15 Things You Need To Know Today (March 3)
1. A daily cup of tea may protect your heart.
A new study finds that even just one cup of tea per day was associated with a 35 percent decrease in the risk of a heart attack, compared to nondrinkers. The researchers aren't sure if it's a cause-and-effect relationship yet, but it could be thanks to flavonoids found in tea. (HealthDay)
2. You might want to consider picking up a midlife hobby.
Research has found that learning to juggle, swim, ride a bicycle, or snowboard in midlife could change and strengthen the brain in ways that crossword puzzles or marathon training won't. (NY Times)
3. Caffeine lovers now have a new way to get their fix.
Chewable coffee cubes are now a thing. Two GO CUBES have as much caffeine as a cup of joe, and they also contain vitamins B6 and B12. (BuzzFeed)
4. The average American's commute just keeps getting longer.
According to a new study, the average commute in the U.S. is 26 minutes each way — the longest on record. And lengthy commutes affect more than just our road rage — they've been linked to higher rates of obesity and depression, too. (Grist)
5. Yet another frightening aspect of climate change comes to light.
Research shows that global warming is expanding snake habitats, which could increase risk of bites. (InsideClimate News)
6. In Canada, it's cool to drop F-bombs in yoga class.
But only if you're in the new "Rage Yoga" class offered in Calgary, Alberta. It's Vinyasa yoga, at a slower pace and with a not-so-serious vibe. (UPI)
7. Ivy League football coaches just voted to ban tackling during regular season practices.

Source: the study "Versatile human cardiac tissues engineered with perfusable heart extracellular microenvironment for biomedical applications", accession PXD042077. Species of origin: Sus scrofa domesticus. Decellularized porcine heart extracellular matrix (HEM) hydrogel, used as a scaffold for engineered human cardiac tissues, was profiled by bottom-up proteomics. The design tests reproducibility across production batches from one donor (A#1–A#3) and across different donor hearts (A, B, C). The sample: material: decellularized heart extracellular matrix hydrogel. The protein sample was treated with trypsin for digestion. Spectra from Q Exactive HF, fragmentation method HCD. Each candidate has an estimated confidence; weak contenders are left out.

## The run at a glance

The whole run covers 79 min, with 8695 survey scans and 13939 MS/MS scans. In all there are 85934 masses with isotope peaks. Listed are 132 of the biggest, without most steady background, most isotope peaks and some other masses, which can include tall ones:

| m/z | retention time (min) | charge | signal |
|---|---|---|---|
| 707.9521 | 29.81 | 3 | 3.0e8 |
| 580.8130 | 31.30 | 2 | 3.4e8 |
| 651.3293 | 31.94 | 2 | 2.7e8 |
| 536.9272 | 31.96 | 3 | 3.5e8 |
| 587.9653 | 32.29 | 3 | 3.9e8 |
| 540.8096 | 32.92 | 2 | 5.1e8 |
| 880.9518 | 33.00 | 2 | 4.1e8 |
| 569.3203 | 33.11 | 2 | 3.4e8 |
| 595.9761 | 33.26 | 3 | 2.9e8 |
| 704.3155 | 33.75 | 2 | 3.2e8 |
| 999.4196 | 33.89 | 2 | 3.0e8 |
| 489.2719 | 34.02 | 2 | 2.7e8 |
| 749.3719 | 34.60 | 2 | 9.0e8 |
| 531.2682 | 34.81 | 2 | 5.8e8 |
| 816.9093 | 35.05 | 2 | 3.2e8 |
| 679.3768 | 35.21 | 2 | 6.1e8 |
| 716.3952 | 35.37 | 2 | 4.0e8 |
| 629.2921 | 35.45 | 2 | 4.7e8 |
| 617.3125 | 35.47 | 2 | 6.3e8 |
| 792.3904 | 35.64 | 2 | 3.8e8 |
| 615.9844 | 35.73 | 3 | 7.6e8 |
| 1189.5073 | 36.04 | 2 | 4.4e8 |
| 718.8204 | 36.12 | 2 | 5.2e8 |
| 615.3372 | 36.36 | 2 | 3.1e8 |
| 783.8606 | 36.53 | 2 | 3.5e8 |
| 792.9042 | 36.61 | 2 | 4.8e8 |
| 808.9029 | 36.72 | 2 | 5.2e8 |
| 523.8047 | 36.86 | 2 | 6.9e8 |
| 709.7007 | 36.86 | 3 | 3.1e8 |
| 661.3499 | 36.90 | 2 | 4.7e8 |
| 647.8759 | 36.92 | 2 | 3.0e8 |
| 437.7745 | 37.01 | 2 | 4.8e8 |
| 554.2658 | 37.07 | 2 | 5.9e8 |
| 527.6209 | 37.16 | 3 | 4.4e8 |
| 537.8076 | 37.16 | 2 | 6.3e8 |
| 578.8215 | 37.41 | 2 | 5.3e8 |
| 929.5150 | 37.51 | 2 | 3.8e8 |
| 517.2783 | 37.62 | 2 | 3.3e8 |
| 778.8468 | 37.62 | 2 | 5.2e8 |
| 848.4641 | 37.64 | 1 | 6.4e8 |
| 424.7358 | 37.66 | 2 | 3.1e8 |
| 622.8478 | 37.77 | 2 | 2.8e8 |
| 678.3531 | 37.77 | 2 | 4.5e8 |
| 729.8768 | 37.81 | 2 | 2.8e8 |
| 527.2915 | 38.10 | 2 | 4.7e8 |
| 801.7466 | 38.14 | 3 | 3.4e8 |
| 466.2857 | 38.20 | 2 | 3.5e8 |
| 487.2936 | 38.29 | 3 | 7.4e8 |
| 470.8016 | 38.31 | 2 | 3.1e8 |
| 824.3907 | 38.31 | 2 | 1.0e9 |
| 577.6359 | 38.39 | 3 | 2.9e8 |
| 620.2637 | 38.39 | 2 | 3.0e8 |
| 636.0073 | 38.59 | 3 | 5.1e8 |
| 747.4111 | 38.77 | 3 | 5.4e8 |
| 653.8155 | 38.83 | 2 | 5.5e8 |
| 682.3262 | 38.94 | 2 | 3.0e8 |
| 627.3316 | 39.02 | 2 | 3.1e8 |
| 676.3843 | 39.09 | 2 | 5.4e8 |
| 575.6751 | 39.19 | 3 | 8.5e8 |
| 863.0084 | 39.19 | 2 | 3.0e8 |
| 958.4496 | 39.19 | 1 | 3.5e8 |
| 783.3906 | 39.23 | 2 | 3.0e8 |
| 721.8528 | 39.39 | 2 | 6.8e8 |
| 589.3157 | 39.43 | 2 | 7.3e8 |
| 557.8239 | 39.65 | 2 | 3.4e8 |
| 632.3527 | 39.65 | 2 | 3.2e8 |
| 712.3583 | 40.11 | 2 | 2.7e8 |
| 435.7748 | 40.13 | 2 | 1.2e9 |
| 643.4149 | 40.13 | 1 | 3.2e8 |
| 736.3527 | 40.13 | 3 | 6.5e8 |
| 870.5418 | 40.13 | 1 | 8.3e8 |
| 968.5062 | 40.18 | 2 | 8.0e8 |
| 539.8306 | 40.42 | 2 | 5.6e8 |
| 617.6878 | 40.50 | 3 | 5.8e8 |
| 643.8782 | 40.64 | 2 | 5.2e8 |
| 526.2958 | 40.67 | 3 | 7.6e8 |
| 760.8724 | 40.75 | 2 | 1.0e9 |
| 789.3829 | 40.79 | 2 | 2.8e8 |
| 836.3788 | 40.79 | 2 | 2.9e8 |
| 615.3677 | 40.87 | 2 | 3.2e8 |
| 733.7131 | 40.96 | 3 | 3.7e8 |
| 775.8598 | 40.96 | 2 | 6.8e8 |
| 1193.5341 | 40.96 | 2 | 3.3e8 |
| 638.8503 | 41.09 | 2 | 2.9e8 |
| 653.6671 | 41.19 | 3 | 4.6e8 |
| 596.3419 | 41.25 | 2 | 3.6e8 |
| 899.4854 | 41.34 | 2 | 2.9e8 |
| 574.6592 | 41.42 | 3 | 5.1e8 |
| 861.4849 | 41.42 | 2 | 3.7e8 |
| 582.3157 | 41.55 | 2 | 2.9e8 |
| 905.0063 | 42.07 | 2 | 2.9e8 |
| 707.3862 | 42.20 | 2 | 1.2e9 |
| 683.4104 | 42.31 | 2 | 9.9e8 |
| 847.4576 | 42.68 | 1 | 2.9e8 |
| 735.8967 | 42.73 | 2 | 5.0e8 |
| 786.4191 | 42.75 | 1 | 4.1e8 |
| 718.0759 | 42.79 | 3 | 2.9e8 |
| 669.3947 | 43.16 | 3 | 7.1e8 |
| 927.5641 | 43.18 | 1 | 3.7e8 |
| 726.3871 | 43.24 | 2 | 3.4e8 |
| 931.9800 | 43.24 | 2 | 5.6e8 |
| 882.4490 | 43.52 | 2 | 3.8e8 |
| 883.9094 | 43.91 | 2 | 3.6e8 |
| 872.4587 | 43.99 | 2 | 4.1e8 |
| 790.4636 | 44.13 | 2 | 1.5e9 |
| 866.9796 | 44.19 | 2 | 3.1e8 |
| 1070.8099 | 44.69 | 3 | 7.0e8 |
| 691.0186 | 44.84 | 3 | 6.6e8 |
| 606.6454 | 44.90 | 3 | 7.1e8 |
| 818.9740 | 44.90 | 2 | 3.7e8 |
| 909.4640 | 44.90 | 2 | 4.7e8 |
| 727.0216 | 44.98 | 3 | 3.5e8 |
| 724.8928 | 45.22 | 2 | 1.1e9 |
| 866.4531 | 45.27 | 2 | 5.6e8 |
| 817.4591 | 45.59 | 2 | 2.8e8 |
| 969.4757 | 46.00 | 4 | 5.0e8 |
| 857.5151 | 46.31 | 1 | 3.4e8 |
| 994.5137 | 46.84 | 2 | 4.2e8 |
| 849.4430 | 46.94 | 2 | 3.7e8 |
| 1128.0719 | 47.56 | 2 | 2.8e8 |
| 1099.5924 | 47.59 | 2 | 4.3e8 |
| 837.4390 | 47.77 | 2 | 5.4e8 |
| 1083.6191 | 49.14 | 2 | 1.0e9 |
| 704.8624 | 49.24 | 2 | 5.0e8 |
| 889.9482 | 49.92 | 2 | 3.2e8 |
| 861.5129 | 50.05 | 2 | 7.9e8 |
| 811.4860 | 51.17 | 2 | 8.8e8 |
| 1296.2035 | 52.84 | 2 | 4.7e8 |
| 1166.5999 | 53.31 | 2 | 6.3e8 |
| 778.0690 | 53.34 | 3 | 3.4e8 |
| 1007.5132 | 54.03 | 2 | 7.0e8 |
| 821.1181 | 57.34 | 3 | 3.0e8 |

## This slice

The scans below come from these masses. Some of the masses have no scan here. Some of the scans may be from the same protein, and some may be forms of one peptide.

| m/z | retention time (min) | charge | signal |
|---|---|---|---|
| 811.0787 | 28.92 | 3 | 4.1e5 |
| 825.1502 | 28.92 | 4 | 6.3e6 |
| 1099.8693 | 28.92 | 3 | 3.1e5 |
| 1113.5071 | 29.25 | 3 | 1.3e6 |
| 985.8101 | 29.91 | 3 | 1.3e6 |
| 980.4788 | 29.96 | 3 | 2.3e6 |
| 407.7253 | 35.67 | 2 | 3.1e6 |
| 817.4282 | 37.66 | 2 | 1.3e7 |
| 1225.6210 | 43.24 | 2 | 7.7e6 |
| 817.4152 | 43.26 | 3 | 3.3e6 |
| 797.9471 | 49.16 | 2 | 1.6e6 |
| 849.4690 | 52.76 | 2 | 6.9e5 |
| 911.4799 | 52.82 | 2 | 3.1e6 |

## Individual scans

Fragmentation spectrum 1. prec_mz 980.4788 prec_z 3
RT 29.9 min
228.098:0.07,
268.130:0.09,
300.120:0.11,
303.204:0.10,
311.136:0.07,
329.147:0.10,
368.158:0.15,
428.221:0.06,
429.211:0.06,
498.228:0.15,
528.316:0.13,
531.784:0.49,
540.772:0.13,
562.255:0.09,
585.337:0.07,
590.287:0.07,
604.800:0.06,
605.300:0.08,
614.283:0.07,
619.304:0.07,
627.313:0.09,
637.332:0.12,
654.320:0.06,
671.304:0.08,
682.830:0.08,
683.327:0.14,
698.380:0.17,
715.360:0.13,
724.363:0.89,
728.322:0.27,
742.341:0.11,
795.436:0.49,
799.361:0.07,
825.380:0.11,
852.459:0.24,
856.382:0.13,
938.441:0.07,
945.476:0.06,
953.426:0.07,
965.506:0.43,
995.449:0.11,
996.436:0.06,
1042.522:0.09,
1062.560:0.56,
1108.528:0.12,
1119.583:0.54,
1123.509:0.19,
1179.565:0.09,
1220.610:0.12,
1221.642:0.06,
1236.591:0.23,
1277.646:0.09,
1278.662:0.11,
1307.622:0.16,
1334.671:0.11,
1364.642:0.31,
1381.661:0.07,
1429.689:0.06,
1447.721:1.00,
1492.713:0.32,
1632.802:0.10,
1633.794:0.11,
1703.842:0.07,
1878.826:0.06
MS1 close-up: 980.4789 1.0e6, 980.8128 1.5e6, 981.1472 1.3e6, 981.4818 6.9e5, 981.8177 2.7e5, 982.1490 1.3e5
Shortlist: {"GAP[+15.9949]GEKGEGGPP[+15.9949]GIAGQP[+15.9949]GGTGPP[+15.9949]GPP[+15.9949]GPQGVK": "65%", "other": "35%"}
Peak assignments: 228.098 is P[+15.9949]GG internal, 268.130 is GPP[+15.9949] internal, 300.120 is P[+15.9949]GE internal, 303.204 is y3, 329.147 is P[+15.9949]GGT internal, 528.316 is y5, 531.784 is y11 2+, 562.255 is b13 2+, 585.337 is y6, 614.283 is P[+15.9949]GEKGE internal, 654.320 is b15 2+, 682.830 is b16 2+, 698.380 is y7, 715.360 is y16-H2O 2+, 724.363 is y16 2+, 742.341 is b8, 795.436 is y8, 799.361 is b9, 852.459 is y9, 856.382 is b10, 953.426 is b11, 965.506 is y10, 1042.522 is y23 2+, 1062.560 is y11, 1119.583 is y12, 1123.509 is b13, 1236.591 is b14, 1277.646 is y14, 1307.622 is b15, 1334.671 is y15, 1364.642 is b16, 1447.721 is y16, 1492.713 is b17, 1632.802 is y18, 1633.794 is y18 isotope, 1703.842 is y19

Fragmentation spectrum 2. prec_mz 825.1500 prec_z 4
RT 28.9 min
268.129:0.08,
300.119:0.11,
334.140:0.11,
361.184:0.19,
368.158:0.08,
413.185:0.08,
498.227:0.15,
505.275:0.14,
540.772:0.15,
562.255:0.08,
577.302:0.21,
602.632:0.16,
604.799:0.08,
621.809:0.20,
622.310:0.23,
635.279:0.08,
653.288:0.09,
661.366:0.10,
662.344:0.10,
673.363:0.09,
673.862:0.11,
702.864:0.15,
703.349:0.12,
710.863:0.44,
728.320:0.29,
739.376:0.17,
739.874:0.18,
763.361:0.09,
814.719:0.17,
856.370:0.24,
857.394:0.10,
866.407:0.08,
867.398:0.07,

This in response to growing concern about football's impact on the brain and other injuries. (NY Times)
8. Complaining can be contagious.
And not only is it negative for those around you, it's also bad for your brain and health. (Inc.)
9. Your job could be increasing your heart disease risk.
CDC researchers took a look at which professions are associated with the highest risk of heart disease and stroke and found workers who were 45 and older and in sales, office support, or food service jobs had the worst rates of smoking, sedentary behavior, poor diet, and high blood pressure. (CBS)
10. America's hottest chefs discuss the future of food.
Predictions include more healthy-ish Middle Eastern fare (hello, hummus!) and finding the sweet spot between sustainability and high-quality produce. (GQ)
11. We just got one step closer to solving this whole aging thing.
For the first time ever, scientists have identified a key metabolic enzyme in human cells that declines with age. (Science Daily)
12. Cheaper produce could be huge for our health.
In a pretty groundbreaking study, researchers found that reducing the cost of produce by as little as 10 percent could prevent 515,000 heart-related deaths and 675,000 heart attacks and strokes by 2035. (Time)
13. The MLB just made history by suspending an athlete over domestic violence allegations.
14. A new type of "collaborative therapy" shows great promise in suicide prevention.
The new model involves patient-centered therapy sessions, followed by "personalized letters from their therapist [reminding] them of the coping strategies they devised together to prevent 'suicidal crises.'" The group who received this type of therapy showed an 80 percent reduction in risk of repeated suicide attempts. (Medical Daily)
15. Emojis might be getting a little more gender-friendly.
Under a new draft proposal to the Unicode Consortium, there would be more male, female and neutral gender options for many human-looking characters. Plus, customizing hair color to black, blond, brown, red and gray, as well as bald, would also be an option. (Washington Post)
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